Finding a Home for an Old Bowling Ball
by Fred Eisenhammer

Russell Booth displays a very, very old bowling ball that
is not quite ready to expire. Photo by Fred Eisenhammer

WINNETKA – Notes, quotes and anecdotes:

Wonder where old bowling balls go when they’re past their prime and they’ve run out of time? Some are thrown out, some are sold (at whatever price the seller can get), some are lost and some are passed on to friends and relatives.

And then there are those that are donated to the local pro-shop. Such was the case last week with an AMF Amflite ball, which was definitely vintage (meaning really, really old, probably made in the 1950s or ’60s).

It was donated to Winnetka Bowl’s pro-shop. The ball came from a Thousand Oaks woman who could not sell it, not even at a $5 giveaway price at a yard sale. The ball was weighed by pro-shop and bowler extraordinaire Karl Kurtz at 12.5 pounds. Did you know that back then that some bowling balls came in at half-pounds? Bowling ace Russell Booth modeled the donated ball (shown in accompanying photo). Incidentally, there’s nothing old about the way Russell is bowling these days – still at the top of his game. He bowled a perfect game this year, his 12th to go with four 800 series.

Think that back-to-back perfect-game performance by Richard Perez III of Vista was a fluke? Think again.

Last week – two months after his 837 series (237, 300, 300) at AMF Eagle Lanes in San Marcos – Perez crushed a 780 series (246, 256, 278). A 900 may be not be too far away . . .

One of my favorite performances came three years ago and it was turned in by a 150-average straight-shot bowler.

This was Rosie Bates, who turned Winnetka Bowl upside down with an amazing effort. After grinding out scores of 124 and 189 in league play, Rosie began a string of thunderous shots that rattled the pins – both literally and figuratively. She struck on her first nine shots before sparing in the 10th and collecting a 10th strike on her final shot. Her 279 final score was 40 pins above her previous high. Ever modest, Rosie, a right-hander, said her strikes in the final game weren’t exactly textbook variety. “It looked like the worst strike hits,” said Rosie at the time. “It looked like [the pins] shouldn’t have all gone down.” But they did . . . and that’s the bottom line . . .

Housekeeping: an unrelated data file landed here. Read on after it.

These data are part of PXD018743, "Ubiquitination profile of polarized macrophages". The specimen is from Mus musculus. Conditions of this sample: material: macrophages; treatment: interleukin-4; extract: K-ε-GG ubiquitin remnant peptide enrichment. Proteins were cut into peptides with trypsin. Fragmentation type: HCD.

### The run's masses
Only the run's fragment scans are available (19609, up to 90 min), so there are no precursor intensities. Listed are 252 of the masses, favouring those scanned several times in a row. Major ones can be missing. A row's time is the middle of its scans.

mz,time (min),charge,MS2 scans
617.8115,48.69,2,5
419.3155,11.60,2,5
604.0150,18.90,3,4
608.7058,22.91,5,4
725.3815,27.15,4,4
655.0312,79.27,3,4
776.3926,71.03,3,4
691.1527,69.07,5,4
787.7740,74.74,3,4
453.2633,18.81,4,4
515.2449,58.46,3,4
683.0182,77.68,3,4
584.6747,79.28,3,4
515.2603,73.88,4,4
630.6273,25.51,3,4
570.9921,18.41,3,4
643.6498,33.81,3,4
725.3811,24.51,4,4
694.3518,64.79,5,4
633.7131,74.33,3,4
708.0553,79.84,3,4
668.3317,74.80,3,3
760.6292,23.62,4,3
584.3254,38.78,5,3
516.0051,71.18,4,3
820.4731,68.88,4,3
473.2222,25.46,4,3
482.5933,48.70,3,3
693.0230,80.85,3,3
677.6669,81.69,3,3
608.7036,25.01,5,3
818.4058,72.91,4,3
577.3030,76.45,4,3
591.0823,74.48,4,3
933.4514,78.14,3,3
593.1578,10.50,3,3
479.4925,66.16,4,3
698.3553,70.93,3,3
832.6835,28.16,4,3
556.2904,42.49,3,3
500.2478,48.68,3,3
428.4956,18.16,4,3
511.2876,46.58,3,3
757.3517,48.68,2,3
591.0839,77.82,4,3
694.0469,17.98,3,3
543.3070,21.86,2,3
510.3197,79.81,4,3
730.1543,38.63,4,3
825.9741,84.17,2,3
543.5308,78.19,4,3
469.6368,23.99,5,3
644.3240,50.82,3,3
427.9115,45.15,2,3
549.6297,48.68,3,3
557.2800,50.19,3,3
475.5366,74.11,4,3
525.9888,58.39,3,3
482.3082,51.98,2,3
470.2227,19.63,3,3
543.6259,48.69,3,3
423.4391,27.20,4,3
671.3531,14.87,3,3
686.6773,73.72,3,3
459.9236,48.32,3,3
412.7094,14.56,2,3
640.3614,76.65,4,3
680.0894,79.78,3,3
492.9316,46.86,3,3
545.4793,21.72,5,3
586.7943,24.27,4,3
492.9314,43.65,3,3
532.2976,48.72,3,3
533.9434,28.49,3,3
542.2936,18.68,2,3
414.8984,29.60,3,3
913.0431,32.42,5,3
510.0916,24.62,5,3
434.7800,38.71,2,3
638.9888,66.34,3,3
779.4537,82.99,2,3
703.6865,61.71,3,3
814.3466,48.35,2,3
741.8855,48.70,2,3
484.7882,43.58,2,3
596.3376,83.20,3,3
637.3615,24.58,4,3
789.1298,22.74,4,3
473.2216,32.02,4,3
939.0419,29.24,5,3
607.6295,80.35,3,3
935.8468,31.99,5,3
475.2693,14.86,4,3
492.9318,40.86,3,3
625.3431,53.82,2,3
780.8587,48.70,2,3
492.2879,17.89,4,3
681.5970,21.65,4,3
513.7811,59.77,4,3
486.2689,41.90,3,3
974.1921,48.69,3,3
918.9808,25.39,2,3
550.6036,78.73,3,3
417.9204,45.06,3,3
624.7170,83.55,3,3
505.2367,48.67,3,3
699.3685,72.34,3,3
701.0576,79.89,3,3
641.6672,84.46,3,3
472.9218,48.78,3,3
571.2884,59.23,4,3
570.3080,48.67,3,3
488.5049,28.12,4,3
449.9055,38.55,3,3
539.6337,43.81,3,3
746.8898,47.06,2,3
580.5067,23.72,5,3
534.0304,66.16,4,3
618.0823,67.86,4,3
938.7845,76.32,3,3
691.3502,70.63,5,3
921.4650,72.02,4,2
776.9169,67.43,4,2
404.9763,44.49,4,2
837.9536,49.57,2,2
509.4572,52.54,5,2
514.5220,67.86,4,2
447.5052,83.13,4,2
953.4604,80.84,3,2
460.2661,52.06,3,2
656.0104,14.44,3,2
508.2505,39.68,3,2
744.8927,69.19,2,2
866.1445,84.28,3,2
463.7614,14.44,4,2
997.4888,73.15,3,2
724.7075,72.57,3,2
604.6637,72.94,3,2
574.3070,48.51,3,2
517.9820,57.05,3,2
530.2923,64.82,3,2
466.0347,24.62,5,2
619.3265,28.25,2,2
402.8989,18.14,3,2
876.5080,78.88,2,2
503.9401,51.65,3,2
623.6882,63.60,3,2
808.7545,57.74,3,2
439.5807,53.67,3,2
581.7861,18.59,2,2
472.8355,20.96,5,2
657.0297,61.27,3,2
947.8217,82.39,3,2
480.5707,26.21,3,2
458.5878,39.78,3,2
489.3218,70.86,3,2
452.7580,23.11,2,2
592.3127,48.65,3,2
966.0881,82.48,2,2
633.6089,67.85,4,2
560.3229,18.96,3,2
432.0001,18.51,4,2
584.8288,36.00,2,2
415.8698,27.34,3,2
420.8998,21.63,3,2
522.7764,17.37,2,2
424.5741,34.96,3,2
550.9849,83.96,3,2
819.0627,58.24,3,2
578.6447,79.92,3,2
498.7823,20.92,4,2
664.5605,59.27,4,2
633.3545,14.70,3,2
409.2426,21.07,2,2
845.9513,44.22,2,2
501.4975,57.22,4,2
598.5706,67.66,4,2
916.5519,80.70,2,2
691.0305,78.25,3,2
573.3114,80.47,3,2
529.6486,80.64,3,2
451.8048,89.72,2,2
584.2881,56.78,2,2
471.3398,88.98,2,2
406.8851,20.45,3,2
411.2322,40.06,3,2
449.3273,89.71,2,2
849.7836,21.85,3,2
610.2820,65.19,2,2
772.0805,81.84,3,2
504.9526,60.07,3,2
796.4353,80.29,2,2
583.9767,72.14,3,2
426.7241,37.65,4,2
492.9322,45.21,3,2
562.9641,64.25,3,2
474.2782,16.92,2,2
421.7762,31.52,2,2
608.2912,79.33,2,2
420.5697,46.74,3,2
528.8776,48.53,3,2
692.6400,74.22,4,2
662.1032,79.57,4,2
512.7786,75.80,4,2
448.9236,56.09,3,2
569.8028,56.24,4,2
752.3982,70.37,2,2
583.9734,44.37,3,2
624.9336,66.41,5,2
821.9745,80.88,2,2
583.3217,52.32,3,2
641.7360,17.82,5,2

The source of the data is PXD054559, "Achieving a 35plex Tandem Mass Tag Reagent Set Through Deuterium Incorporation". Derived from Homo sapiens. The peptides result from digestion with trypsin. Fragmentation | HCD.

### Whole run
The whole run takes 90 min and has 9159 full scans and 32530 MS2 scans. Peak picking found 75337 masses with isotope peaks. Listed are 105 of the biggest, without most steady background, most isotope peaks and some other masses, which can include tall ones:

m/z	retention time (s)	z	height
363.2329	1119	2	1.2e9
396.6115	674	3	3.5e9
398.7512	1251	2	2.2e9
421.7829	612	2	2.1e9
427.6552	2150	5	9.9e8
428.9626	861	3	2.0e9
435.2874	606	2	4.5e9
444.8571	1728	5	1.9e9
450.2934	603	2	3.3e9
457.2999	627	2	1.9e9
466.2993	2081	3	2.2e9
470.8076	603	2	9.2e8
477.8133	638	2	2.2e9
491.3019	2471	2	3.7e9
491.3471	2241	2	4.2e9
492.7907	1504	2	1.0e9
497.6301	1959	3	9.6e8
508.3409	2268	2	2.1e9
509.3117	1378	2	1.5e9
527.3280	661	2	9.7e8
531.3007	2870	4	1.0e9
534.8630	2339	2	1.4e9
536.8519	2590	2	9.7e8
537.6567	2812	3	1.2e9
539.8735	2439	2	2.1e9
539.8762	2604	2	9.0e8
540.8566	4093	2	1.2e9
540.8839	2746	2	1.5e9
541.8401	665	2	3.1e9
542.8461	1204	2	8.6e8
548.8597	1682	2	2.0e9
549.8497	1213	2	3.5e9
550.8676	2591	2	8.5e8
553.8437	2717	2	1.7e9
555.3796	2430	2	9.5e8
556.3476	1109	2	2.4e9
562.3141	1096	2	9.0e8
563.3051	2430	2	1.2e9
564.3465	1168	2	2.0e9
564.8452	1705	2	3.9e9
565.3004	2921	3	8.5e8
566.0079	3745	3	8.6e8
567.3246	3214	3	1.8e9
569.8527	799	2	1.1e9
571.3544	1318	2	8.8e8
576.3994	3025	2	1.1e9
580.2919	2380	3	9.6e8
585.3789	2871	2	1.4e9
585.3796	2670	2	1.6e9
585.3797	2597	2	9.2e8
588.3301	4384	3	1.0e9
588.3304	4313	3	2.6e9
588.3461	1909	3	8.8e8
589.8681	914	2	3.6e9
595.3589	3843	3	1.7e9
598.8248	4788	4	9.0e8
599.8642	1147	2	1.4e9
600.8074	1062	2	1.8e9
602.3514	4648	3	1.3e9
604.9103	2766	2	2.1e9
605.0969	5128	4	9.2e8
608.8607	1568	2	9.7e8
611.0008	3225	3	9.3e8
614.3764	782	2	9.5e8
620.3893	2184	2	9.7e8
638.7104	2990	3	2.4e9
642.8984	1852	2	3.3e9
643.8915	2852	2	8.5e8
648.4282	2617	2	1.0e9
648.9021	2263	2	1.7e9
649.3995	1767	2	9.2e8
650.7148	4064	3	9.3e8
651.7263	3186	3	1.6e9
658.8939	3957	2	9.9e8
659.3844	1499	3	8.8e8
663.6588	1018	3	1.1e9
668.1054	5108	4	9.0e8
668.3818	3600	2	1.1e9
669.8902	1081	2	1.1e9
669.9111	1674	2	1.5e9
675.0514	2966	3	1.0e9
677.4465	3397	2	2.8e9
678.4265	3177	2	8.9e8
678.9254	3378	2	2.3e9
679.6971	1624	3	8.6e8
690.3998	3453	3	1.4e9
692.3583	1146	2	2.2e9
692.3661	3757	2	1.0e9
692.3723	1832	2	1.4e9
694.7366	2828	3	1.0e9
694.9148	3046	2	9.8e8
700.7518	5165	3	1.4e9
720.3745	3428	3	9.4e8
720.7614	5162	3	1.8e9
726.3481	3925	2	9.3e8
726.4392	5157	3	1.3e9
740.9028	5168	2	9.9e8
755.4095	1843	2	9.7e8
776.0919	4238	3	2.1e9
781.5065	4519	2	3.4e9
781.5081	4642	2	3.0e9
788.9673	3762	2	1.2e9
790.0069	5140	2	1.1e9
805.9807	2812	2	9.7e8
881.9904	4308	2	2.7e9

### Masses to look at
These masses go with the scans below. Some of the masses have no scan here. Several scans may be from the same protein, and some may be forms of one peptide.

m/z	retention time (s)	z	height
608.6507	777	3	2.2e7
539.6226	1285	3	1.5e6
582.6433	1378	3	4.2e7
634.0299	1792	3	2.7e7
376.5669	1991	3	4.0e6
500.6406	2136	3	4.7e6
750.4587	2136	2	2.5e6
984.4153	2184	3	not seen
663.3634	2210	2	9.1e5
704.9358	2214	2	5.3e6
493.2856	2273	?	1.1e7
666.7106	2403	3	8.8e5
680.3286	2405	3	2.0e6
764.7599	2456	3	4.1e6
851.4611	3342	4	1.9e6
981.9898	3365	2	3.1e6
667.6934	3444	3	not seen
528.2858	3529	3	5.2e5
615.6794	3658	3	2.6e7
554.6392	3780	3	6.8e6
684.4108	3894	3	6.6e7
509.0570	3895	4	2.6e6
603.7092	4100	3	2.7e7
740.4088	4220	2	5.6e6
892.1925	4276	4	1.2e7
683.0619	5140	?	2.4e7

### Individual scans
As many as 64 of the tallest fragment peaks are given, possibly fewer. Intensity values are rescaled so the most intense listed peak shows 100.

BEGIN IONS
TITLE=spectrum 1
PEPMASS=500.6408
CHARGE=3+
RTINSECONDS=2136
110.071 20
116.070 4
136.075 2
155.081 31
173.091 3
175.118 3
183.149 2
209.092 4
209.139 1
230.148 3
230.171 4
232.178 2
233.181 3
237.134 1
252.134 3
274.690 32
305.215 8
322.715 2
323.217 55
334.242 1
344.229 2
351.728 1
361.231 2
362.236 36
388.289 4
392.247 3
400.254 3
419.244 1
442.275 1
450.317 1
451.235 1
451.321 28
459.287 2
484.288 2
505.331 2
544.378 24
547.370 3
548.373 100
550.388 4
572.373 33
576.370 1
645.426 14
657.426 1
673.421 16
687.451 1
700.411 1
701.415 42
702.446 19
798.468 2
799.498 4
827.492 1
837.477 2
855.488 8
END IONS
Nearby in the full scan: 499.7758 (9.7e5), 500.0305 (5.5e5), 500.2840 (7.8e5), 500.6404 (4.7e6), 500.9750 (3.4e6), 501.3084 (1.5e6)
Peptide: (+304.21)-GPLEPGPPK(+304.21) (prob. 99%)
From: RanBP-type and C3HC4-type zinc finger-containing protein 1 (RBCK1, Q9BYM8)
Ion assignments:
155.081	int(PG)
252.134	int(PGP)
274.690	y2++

This month, a father and son – Kevin and Travis Webster –turned in a spectacular effort by bowling 300s in the same game while performing on the same league team. That performance at Forest Lanes in Lake Forest was reminiscent of my favorite father-and-son memory.

That event took place Oct. 13, 2014 as Johnnie Englehart, a superstar bowler, and his up-and-coming son, Scott, both banged out 300s and 800 series on the same night at the same bowling center. They were on different teams – bowling eight lanes apart at Winnetka Bowl.

If this wasn’t special enough, it was Scott’s first 300 game and his first 800 series. And Scott put the exclamation mark on his night with a Brooklyn strike on his last shot in his third game to claim both the 300 and the 800 (802: 245, 257, 300). It was pandemonium when Scott’s last shot knocked down all the pins. Johnnie had already finished with an 805 series with games of 300, 237 and 268.

It’s believed that it was the first time a father and son had both racked up a 300 and 800 on the same night at the same bowling center. Said Johnnie: “As a parent, that’s one of the things you live for.” . . .

It’s not easy being a league bowler when the World Series is being shown at monitors at the bowling centers. More than once around the L.A. area, a player was about to release a shot when a thunderous bout of noise shot up around the bowling house. Just the sounds of joy at another Dodger home run. Don’t be rattled by the unexpected noise. . .

Last week, it was mentioned that weddings at bowling centers are special events to be treasured for a long time. Carol Mancini, the editor/publisher of the California Bowling News, responded that she’s actually seen five weddings at bowling houses – three of them at Del Rio Lanes in Downey. “I’ve never seen one that ever lasted,” said Carol sadly.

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